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Published: Saturday, 10/4/2008

Religious groups step up to the plate in tough times

BY DAVID YONKE
BLADE RELIGION EDITOR
Shirley Hancock, left, Puffin Coe, and Jane Musgrave prepare salads for the free meals that are offered on the last Sunday of the month at St. Mark s Episcopal Church in the Old West End. Shirley Hancock, left, Puffin Coe, and Jane Musgrave prepare salads for the free meals that are offered on the last Sunday of the month at St. Mark s Episcopal Church in the Old West End.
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As a struggling economy makes hunger an increasing concern for Americans, a number of religious groups are stepping up to the plate to feed the needy.

Among the churches providing free meals are St. Mark's Episcopal Church in the Old West End, which feeds its neighbors on the last Sunday of every month, and St. James Lutheran Church in West Toledo, which will launch a weekly meal ministry on Tuesday.

One of the most popular community-wide events is the annual CROP Hunger Walk, which takes place tomorrow in Ottawa Park in Toledo and Pearson Metropark in Oregon.

An estimated 200 people from a cross-section of local churches will participate, with each walker collecting pledges from individual sponsors who donate money for them to take a 2.3-mile stroll through the park.

"Twenty-five percent of our proceeds stay right in this area, going to feed the hungry," said Bobbi Anderson of Sylvania United Church of Christ, the chairman of this year's CROP Hunger Walk.

April and Stanley Page of Toledo enjoy a meal at St. Mark s Episcopal Church, where between 120 and 200 people are fed each month. April and Stanley Page of Toledo enjoy a meal at St. Mark s Episcopal Church, where between 120 and 200 people are fed each month.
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The rest of the donations will go to Church World Services, a nonprofit cooperative of 35 Protestant and Orthodox Christian denominations. Based in Elkhart, Ind., Church World Services raised $77 million for poverty and hunger relief efforts and refugee assistance in 2006

"Yes, we're in the United States of America but we still have starving people in this country," Ms. Anderson said. "We need more events like the CROP Walk."

The public is invited to sign up at the parks and participate, with registration at 1:30 p.m. and the walk starting at 2 p.m.

The first CROP Hunger Walk (CROP stands for "Communities Responding to Overcoming Poverty") was held in Bismarck, N.D., in 1969, and several thousand communities nationwide now participate each year.

More information is available online at cropwalk.org.

St. Mark's started its monthly free meals as a way to reach out to its Old West End community, according to the Rev. Kelly O'Connell, rector.

"We were trying to think how we could serve our neighbors, given the building that we have and the resources we have," Ms. O'Connell said. "We brainstormed how we could best do that, and it was by feeding people."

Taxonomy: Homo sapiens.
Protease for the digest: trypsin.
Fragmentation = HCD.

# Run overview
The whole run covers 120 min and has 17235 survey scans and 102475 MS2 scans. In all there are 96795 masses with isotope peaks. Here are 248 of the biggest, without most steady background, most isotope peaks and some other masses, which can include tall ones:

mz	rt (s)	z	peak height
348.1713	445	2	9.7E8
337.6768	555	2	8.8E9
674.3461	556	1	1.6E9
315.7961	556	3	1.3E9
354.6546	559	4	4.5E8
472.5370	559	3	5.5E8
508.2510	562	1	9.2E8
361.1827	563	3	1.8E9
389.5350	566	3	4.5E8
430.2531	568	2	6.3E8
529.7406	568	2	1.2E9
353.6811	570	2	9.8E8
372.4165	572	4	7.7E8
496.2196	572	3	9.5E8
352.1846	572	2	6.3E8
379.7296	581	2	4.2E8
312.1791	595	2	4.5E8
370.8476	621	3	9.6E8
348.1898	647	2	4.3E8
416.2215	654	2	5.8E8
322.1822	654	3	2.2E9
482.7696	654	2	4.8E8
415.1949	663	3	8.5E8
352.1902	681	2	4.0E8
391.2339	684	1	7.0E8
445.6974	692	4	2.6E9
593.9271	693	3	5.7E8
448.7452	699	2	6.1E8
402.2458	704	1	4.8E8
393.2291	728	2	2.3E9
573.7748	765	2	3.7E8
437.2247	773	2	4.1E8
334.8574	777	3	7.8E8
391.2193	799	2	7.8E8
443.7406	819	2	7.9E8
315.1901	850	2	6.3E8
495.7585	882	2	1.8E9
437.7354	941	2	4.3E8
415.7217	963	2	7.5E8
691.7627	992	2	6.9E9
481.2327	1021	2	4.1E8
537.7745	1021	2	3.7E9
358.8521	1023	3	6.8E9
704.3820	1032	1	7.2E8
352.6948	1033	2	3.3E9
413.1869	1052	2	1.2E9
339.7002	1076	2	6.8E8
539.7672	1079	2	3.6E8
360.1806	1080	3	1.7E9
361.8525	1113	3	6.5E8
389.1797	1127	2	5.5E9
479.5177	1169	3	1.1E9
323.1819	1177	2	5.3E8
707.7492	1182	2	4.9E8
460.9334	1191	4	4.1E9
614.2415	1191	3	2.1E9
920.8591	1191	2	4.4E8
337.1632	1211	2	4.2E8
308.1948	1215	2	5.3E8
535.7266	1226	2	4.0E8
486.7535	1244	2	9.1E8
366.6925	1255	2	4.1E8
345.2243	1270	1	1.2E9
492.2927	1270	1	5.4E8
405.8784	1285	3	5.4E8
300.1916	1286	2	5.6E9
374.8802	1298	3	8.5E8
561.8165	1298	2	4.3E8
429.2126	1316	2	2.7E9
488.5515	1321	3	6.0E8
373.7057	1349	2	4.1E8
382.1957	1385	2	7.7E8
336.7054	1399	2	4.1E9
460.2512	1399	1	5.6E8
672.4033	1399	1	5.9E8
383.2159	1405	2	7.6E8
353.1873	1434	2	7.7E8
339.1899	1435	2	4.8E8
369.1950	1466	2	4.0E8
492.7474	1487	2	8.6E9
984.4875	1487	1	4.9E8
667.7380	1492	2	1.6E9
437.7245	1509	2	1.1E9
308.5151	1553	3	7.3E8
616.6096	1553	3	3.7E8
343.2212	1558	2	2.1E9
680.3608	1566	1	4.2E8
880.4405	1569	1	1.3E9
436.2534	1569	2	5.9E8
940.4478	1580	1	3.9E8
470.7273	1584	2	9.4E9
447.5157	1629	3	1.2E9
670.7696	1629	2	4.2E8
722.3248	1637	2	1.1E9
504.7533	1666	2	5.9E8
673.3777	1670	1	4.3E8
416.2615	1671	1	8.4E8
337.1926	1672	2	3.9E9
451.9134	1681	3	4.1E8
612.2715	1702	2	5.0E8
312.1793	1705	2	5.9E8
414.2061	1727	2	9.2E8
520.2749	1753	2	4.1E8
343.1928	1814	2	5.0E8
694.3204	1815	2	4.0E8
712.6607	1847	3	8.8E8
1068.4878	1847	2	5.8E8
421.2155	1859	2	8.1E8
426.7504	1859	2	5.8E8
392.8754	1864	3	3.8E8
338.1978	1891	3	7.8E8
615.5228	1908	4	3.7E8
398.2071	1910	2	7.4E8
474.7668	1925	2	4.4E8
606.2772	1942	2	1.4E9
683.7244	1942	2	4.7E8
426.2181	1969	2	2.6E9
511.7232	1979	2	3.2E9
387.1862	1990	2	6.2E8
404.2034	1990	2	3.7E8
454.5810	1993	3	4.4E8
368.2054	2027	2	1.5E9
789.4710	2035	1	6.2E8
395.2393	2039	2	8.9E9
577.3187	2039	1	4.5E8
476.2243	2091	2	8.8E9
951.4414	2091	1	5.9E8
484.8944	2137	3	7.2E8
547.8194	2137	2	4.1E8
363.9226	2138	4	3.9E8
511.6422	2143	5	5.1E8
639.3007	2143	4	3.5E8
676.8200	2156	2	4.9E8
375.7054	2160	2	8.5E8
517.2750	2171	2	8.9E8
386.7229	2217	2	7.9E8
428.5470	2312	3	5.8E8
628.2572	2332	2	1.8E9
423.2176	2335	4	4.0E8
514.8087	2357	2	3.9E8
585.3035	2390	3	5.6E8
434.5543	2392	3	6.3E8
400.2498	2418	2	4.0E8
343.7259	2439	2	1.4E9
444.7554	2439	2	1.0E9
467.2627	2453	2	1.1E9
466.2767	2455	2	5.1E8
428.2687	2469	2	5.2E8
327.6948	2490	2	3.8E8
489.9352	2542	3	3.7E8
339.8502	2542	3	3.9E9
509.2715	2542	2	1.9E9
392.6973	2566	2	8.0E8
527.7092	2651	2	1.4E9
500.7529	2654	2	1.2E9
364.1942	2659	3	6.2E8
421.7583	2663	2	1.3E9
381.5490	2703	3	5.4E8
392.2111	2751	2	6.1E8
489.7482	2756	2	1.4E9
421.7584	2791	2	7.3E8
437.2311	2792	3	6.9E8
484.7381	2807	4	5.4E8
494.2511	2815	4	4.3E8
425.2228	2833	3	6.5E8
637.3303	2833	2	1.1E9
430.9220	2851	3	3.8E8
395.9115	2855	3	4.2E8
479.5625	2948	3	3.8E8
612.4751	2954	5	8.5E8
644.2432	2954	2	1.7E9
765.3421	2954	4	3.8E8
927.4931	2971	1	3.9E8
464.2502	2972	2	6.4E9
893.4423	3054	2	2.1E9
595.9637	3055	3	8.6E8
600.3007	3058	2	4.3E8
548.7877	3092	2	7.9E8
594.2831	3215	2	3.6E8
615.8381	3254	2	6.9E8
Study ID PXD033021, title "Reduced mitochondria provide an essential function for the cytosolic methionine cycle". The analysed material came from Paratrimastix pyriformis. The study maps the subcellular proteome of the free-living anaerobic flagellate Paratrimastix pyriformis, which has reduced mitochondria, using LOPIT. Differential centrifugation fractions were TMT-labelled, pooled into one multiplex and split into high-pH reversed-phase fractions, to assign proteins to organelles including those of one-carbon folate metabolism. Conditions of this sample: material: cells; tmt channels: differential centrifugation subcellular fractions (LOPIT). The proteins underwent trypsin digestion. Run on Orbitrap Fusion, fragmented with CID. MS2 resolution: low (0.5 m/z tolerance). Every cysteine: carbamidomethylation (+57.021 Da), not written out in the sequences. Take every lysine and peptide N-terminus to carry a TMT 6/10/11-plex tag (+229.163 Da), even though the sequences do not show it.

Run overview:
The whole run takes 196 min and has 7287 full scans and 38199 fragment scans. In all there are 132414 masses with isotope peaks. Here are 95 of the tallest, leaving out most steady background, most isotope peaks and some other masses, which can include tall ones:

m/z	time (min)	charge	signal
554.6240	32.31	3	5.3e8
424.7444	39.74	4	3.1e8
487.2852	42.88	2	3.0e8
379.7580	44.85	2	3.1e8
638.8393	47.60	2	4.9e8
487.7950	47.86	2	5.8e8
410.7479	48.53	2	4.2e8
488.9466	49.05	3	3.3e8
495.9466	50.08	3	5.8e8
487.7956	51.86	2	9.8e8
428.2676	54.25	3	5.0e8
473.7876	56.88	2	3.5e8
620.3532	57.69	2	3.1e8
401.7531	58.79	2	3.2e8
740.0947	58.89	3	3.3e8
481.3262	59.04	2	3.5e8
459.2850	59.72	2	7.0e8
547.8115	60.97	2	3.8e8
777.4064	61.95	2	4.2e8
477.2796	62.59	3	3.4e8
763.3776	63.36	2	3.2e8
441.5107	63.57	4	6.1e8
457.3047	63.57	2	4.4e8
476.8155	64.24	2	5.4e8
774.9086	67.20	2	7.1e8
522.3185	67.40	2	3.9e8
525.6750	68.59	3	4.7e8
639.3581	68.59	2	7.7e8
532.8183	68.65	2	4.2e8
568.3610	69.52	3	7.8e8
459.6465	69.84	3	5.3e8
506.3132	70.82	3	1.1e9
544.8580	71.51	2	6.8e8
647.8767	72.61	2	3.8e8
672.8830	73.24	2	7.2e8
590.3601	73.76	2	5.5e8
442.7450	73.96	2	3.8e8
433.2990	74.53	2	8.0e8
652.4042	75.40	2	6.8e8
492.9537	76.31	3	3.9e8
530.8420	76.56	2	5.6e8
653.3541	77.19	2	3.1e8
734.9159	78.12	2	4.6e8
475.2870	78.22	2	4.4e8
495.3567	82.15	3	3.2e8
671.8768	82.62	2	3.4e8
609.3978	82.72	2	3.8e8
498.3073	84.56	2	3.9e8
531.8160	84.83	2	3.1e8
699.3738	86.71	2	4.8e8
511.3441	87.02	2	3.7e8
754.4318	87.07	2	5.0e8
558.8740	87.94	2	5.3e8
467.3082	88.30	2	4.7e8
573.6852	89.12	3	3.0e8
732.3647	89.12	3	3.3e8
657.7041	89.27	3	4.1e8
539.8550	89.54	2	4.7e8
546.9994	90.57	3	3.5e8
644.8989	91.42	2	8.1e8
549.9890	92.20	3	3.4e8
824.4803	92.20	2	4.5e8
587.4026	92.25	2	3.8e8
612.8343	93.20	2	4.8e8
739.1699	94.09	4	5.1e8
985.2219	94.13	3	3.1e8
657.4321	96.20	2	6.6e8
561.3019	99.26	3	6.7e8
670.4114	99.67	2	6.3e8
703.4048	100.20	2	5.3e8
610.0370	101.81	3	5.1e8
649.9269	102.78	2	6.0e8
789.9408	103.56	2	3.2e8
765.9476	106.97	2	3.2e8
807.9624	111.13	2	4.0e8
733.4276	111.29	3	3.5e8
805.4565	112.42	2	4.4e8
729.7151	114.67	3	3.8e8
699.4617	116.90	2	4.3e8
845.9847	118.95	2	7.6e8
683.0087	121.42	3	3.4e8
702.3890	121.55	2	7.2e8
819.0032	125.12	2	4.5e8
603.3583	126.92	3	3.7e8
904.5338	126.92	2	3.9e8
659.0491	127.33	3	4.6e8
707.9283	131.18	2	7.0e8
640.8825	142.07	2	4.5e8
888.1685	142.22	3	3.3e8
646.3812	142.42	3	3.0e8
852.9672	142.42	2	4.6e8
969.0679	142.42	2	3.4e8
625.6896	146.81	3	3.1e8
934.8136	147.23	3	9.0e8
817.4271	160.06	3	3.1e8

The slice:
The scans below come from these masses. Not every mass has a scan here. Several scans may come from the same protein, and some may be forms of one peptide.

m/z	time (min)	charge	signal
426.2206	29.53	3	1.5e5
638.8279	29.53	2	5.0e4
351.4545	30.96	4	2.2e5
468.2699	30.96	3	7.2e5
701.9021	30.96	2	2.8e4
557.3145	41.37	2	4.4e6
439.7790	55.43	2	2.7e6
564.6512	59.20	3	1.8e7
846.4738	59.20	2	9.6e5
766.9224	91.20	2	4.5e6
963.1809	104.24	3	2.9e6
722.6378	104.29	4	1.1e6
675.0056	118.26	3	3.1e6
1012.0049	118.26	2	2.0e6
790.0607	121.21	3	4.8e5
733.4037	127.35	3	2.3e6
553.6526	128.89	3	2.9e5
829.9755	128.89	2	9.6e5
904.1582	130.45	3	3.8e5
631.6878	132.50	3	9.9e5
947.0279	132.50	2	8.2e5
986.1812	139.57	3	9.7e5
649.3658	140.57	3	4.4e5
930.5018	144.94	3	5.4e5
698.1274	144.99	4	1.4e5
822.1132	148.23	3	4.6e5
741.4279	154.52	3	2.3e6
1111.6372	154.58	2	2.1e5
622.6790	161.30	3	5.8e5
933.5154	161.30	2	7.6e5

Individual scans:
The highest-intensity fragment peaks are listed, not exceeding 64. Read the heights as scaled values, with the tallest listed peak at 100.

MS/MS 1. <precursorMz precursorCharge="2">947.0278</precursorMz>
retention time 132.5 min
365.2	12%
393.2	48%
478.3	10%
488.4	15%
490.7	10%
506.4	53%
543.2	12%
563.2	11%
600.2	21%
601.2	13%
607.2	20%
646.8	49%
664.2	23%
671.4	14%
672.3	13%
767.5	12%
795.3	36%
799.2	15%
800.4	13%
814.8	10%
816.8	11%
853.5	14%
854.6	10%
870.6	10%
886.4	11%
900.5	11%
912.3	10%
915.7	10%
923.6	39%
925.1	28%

The meal is served at 4:30 p.m. on the last Sunday of the month at St. Mark's, 2272 Collingwood Blvd.

The church served dinner to about 120 people in September and 200 in June, Ms. O'Connell said.

"I used to try and predict how many people we're going to get, but I stopped doing that because we never know," she said.

The free meals are served on the last Sunday of the month because many people on fixed incomes, welfare, or disability receive their checks at the start of the month. By the end of the month their budgets are often stretched thin, Ms. O'Connell said.

After the meal, those in need are invited to visit The Giving Store at St. Mark's, where they can take home three to five items - toys, clothes, household appliances, and the like - that have been donated to the church.

More information is available online at stmarkstoledo.org or by calling 419-244-3707.

St. James, at 4797 West Sylvania Ave., will serve its first free meal to the community from 5:30 to 6 p.m. Tuesday.

Bob Bella, a member of the congregation, said a group of about a dozen of the church's leaders came up with the idea at one of their regular Sunday night meetings.

"Somebody mentioned that Our Saviour [Lutheran Church] on Alexis Road was having dinners to feed the hungry on Wednesday night and we kind of talked it over and felt that would be a good mission for us," Mr. Bella said.

The church founded Wind River Ministry to provide the meals and the first meal will be funded by Thrivent, a fraternal benefit society for Lutherans.

The main course will be sloppy joes, Mr. Bella said. But the free meal is not only for people who have financial needs, but also for people who may feel lonely.

"We opened it up to everyone, including people who can't stand to eat alone and are just looking for companionship," Mr. Bella said.

Information on the St. James weekly meal is available online at www.windriverministry.org or by calling 419-882-6311.

Contact David Yonke at:

dyonke@theblade.com

or 419-724-6154.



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